According to the present invention, a differential puncture pattern is computed based on the bit index sequence and then compressed to reduce memory requirements. The differential puncture pattern is computed by calculating the differences between successive bit indexes in the original bit index sequence. For the bit index sequence given above, the corresponding differential puncture pattern is:

    • 1, 2, 1, 2, 1, 2 . . . 3, 1, 2, 1, 2, 1, 2, 3, 1, 2, 1, 2, 1, 2 . . .
      Each element of the differential puncture pattern is a differential index or offset that functions as a relative bit index. The offset represents the difference between the absolute indices of two consecutive transmitted bits. The differential puncture pattern is referenced to a starting index that indicates the bit position of the first transmitted bit in the codeword. In the example given above, the starting index is “2.” With knowledge of the starting index and the differential puncture pattern, the absolute bit index for each transmitted bit in a codeword can be determined.

Due to the strong regularity of the puncture pattern for the Pg block, the entire differential puncture pattern for the Pg block can be represented by three differential sub-patterns:

P1=[1, 2] repeated 171 times,

P2=[3, 1, 2, 1, 2, 1, 2] repeated 78 times, and

P3=[3, 1, 2, 1, 2, 3, 3] repeated once.

After computing the differential puncture pattern, the differential puncture pattern can be compressed by identifying the sub-patterns. A compressed version of the differential puncture pattern can be created by storing the following information:

a0 the absolute bit index value of the first code bit to be transmitted

SN number of sub-patterns in the differential puncture pattern

rep

array containing number of repetitions for each sub-pattern

len

array containing the length of each sub-pattern

pat

array containing sub-patterns

The compressed differential puncture pattern requires 37 16-bit words to store in memory 14. For comparison, storing the bitmap would require 184 16-bit words. Given that some mobile communication devices 10 may use more than 100 puncture patterns, the present invention substantially reduces the memory 14 required to store the puncture patterns.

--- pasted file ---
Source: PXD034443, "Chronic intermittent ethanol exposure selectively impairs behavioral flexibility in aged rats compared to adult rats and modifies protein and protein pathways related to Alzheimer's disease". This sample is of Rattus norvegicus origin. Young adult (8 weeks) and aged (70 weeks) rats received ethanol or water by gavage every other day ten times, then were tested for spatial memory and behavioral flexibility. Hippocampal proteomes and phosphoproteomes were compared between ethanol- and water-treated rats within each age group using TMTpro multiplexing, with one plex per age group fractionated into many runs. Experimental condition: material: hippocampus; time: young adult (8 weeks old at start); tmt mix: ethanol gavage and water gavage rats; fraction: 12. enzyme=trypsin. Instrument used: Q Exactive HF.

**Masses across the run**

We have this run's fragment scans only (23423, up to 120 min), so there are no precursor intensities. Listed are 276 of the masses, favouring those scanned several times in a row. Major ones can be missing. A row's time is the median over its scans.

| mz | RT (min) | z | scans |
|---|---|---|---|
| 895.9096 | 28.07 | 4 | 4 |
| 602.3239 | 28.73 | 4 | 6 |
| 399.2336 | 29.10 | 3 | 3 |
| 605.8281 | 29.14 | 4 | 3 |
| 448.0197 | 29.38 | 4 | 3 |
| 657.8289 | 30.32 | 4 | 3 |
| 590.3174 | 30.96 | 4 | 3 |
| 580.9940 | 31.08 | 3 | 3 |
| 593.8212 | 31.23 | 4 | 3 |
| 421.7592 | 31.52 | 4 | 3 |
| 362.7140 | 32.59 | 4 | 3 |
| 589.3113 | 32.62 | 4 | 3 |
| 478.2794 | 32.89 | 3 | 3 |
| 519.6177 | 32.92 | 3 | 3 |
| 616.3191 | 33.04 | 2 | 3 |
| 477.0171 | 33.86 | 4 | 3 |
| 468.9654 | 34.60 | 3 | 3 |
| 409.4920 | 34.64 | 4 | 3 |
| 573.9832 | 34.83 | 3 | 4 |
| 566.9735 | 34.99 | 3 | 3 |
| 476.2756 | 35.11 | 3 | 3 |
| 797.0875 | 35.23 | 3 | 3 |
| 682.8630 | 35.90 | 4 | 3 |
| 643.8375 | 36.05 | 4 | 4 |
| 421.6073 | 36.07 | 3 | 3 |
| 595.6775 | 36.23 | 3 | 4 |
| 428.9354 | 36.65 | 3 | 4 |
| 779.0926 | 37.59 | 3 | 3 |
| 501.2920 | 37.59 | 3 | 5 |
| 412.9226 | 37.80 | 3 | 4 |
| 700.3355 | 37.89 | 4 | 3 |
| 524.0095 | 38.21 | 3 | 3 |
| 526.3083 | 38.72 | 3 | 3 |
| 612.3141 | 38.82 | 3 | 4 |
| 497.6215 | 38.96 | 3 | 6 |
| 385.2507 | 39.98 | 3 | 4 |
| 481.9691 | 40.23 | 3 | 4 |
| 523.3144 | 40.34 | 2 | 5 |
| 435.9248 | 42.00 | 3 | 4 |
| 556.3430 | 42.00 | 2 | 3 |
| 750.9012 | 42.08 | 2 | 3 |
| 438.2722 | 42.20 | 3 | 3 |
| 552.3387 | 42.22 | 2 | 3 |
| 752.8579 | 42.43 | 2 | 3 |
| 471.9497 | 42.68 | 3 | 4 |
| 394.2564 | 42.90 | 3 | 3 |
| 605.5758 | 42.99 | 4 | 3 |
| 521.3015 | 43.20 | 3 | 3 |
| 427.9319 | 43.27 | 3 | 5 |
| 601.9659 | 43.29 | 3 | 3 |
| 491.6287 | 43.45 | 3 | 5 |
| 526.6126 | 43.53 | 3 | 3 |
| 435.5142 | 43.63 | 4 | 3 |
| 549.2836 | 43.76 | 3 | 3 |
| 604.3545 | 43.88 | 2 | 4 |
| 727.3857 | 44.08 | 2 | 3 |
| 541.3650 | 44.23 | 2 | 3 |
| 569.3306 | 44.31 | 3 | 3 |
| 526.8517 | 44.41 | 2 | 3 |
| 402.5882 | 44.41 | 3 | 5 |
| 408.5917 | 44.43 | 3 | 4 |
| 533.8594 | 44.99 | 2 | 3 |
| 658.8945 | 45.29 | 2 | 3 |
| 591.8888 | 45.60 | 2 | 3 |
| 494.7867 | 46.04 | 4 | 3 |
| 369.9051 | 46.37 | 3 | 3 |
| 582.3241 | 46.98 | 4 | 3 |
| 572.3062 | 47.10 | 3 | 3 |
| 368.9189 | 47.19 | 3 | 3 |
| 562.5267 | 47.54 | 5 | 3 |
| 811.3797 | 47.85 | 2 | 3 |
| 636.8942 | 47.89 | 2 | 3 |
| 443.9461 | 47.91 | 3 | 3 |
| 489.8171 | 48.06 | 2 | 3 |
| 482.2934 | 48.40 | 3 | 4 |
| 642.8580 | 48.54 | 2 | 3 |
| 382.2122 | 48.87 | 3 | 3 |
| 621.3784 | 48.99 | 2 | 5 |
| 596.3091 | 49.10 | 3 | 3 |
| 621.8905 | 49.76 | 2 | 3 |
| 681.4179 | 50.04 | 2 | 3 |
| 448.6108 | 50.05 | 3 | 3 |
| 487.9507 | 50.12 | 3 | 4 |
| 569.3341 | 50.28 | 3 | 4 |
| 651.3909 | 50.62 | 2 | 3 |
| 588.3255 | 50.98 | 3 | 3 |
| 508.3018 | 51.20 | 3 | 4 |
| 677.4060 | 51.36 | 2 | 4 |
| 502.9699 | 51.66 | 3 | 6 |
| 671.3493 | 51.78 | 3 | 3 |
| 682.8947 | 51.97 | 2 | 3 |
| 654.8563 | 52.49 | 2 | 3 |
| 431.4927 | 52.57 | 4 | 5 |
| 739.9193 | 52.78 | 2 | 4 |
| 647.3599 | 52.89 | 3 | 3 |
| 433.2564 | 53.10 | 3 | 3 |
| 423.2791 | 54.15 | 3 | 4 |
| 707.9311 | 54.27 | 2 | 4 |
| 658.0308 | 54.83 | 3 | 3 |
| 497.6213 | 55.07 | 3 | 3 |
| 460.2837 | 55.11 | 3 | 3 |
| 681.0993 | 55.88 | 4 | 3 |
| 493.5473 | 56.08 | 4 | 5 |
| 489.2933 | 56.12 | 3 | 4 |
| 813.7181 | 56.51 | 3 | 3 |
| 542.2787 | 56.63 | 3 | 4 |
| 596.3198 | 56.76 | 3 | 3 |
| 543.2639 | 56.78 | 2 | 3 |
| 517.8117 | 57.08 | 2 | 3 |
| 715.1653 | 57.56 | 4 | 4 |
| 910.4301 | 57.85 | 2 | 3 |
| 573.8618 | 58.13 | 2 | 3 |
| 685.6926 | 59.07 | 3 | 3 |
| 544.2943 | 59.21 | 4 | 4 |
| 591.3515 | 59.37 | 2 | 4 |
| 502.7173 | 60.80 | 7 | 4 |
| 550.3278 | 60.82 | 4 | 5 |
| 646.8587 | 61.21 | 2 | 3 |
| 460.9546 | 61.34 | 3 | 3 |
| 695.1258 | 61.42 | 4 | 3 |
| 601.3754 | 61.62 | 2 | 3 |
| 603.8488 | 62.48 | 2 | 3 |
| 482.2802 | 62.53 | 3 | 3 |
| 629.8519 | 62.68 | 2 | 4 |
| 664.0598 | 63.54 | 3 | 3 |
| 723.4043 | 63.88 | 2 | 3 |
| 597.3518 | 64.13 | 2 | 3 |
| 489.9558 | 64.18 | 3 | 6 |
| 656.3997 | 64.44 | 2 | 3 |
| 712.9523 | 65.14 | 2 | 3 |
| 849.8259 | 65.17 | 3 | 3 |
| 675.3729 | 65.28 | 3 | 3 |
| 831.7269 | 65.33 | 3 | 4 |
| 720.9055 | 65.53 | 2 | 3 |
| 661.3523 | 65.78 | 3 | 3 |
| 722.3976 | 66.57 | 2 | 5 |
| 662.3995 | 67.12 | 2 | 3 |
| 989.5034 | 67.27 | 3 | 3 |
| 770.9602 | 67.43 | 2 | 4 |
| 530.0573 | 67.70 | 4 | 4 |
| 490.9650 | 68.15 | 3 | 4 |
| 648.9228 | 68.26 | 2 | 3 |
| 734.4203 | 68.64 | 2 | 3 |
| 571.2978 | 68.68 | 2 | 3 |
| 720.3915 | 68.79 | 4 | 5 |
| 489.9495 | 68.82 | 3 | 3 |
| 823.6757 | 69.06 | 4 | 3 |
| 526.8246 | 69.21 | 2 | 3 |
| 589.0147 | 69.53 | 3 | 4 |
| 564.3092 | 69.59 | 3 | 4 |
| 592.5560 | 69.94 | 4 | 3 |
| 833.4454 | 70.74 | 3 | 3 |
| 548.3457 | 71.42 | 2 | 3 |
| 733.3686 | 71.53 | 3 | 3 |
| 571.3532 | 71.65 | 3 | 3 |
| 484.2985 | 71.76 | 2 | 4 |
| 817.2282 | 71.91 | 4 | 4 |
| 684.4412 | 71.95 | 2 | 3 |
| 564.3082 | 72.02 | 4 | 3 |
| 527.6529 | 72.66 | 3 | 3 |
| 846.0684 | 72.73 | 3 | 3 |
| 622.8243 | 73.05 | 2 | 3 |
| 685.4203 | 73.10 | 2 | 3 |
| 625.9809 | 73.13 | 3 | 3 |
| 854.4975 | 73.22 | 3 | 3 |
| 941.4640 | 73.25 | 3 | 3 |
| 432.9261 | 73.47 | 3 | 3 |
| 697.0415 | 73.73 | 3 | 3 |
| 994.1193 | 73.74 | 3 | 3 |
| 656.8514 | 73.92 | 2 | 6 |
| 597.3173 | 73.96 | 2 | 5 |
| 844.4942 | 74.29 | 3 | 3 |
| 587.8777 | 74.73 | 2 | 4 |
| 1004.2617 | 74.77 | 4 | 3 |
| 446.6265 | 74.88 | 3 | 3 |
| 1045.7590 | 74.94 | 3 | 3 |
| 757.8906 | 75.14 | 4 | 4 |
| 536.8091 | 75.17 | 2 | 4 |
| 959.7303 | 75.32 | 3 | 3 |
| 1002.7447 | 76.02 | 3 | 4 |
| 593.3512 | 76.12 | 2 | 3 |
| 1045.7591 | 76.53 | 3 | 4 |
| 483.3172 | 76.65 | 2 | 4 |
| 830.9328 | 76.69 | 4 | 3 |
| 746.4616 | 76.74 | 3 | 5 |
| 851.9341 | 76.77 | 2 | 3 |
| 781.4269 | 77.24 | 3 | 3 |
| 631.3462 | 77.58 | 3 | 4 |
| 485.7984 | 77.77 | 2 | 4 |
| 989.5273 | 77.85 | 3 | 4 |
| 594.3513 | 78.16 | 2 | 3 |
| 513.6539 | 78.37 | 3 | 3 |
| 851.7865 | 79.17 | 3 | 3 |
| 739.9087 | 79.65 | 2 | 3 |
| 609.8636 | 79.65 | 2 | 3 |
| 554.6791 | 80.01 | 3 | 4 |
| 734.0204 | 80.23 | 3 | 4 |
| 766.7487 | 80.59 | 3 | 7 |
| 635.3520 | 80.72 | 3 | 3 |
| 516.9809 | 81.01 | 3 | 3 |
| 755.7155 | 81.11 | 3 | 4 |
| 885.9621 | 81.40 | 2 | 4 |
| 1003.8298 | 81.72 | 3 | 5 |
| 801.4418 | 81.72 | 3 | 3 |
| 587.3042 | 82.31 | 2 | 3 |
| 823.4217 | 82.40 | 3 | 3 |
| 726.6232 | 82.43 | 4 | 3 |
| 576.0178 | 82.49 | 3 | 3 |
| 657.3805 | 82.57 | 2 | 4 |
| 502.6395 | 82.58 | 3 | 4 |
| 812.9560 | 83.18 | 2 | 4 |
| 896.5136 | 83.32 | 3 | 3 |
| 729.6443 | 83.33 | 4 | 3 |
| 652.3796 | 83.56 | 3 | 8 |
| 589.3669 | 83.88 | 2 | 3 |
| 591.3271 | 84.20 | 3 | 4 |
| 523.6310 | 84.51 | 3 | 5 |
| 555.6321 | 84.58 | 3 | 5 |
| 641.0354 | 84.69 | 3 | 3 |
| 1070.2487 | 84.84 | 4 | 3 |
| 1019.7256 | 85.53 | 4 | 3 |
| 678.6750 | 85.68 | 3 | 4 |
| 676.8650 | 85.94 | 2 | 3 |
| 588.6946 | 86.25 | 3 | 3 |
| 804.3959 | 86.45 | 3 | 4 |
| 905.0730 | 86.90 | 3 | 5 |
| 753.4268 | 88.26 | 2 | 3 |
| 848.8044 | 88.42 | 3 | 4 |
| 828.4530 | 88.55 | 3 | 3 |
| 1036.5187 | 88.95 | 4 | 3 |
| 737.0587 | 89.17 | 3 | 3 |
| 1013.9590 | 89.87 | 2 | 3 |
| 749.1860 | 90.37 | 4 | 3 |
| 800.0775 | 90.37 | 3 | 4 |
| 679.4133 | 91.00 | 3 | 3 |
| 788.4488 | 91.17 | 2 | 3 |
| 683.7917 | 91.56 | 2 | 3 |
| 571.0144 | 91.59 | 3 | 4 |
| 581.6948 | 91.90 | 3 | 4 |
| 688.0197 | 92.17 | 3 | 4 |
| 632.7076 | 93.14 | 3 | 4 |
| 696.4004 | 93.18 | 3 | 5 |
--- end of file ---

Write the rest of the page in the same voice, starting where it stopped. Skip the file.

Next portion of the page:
FIG. 4 illustrates an exemplary apparatus according to one embodiment of the invention, indicated generally at 80, for generating compressed differential puncture patterns. The apparatus illustrated in FIG. 4 may be implemented by software stored in a computer readable media and executed by a processor. The apparatus 80 comprises a pattern generator 82 and a compression module 88. The pattern generator 82 includes a delay element 84 and a subtractor 86. An absolute bit index sequence indicating the absolute bit indices for transmitted bits in a codeword is input to the pattern generator 82 one bit index at a time. Delay element 84 introduces a one element delay in the bit index sequence. Subtractor 86 subtracts the previous bit index (bn−1) at time n−1 from the current bit index (bn) to compute a differential index or offset. The sequence of differential indices or offsets output from the subtractor 86 comprises the differential puncture pattern. The differential puncture pattern is input to the compression module 88, which compresses the differential puncture pattern.

FIG. 5 is a flow diagram illustrating a method of generating compressed differential puncture patterns according to some embodiments of the invention indicated generally at 100. To begin generation of a compressed differential puncture pattern, the absolute bit index sequence for the puncture pattern is input to the pattern generator 82 (block 102). The pattern generator 82 computes the differential puncture pattern (block 104) as previously described. The compression module 88 then processes the differential puncture pattern to identify repeating sub-patterns (block 106). The compression module 88 determines the starting index for the differential puncture pattern (block 108), the number of sub-patterns (block 110), the length of the sub-patterns (block 112), and the number of repetitions of each sub-pattern (block 114). The compressed differential puncture pattern is then stored in memory 14 (block 116).

The compressed differential puncture pattern of the present invention not only conserves memory, but also lends itself to efficient puncturing and de-puncturing techniques that significantly reduce the number of instructions or operations that must be executed. For puncturing, the differential puncture pattern is decompressed and the decompressed differential puncture pattern is used to sequentially select coded bits for transmission. For de-puncturing, the differential puncture pattern is used to insert the received bits in the correct positions in a de-punctured codeword.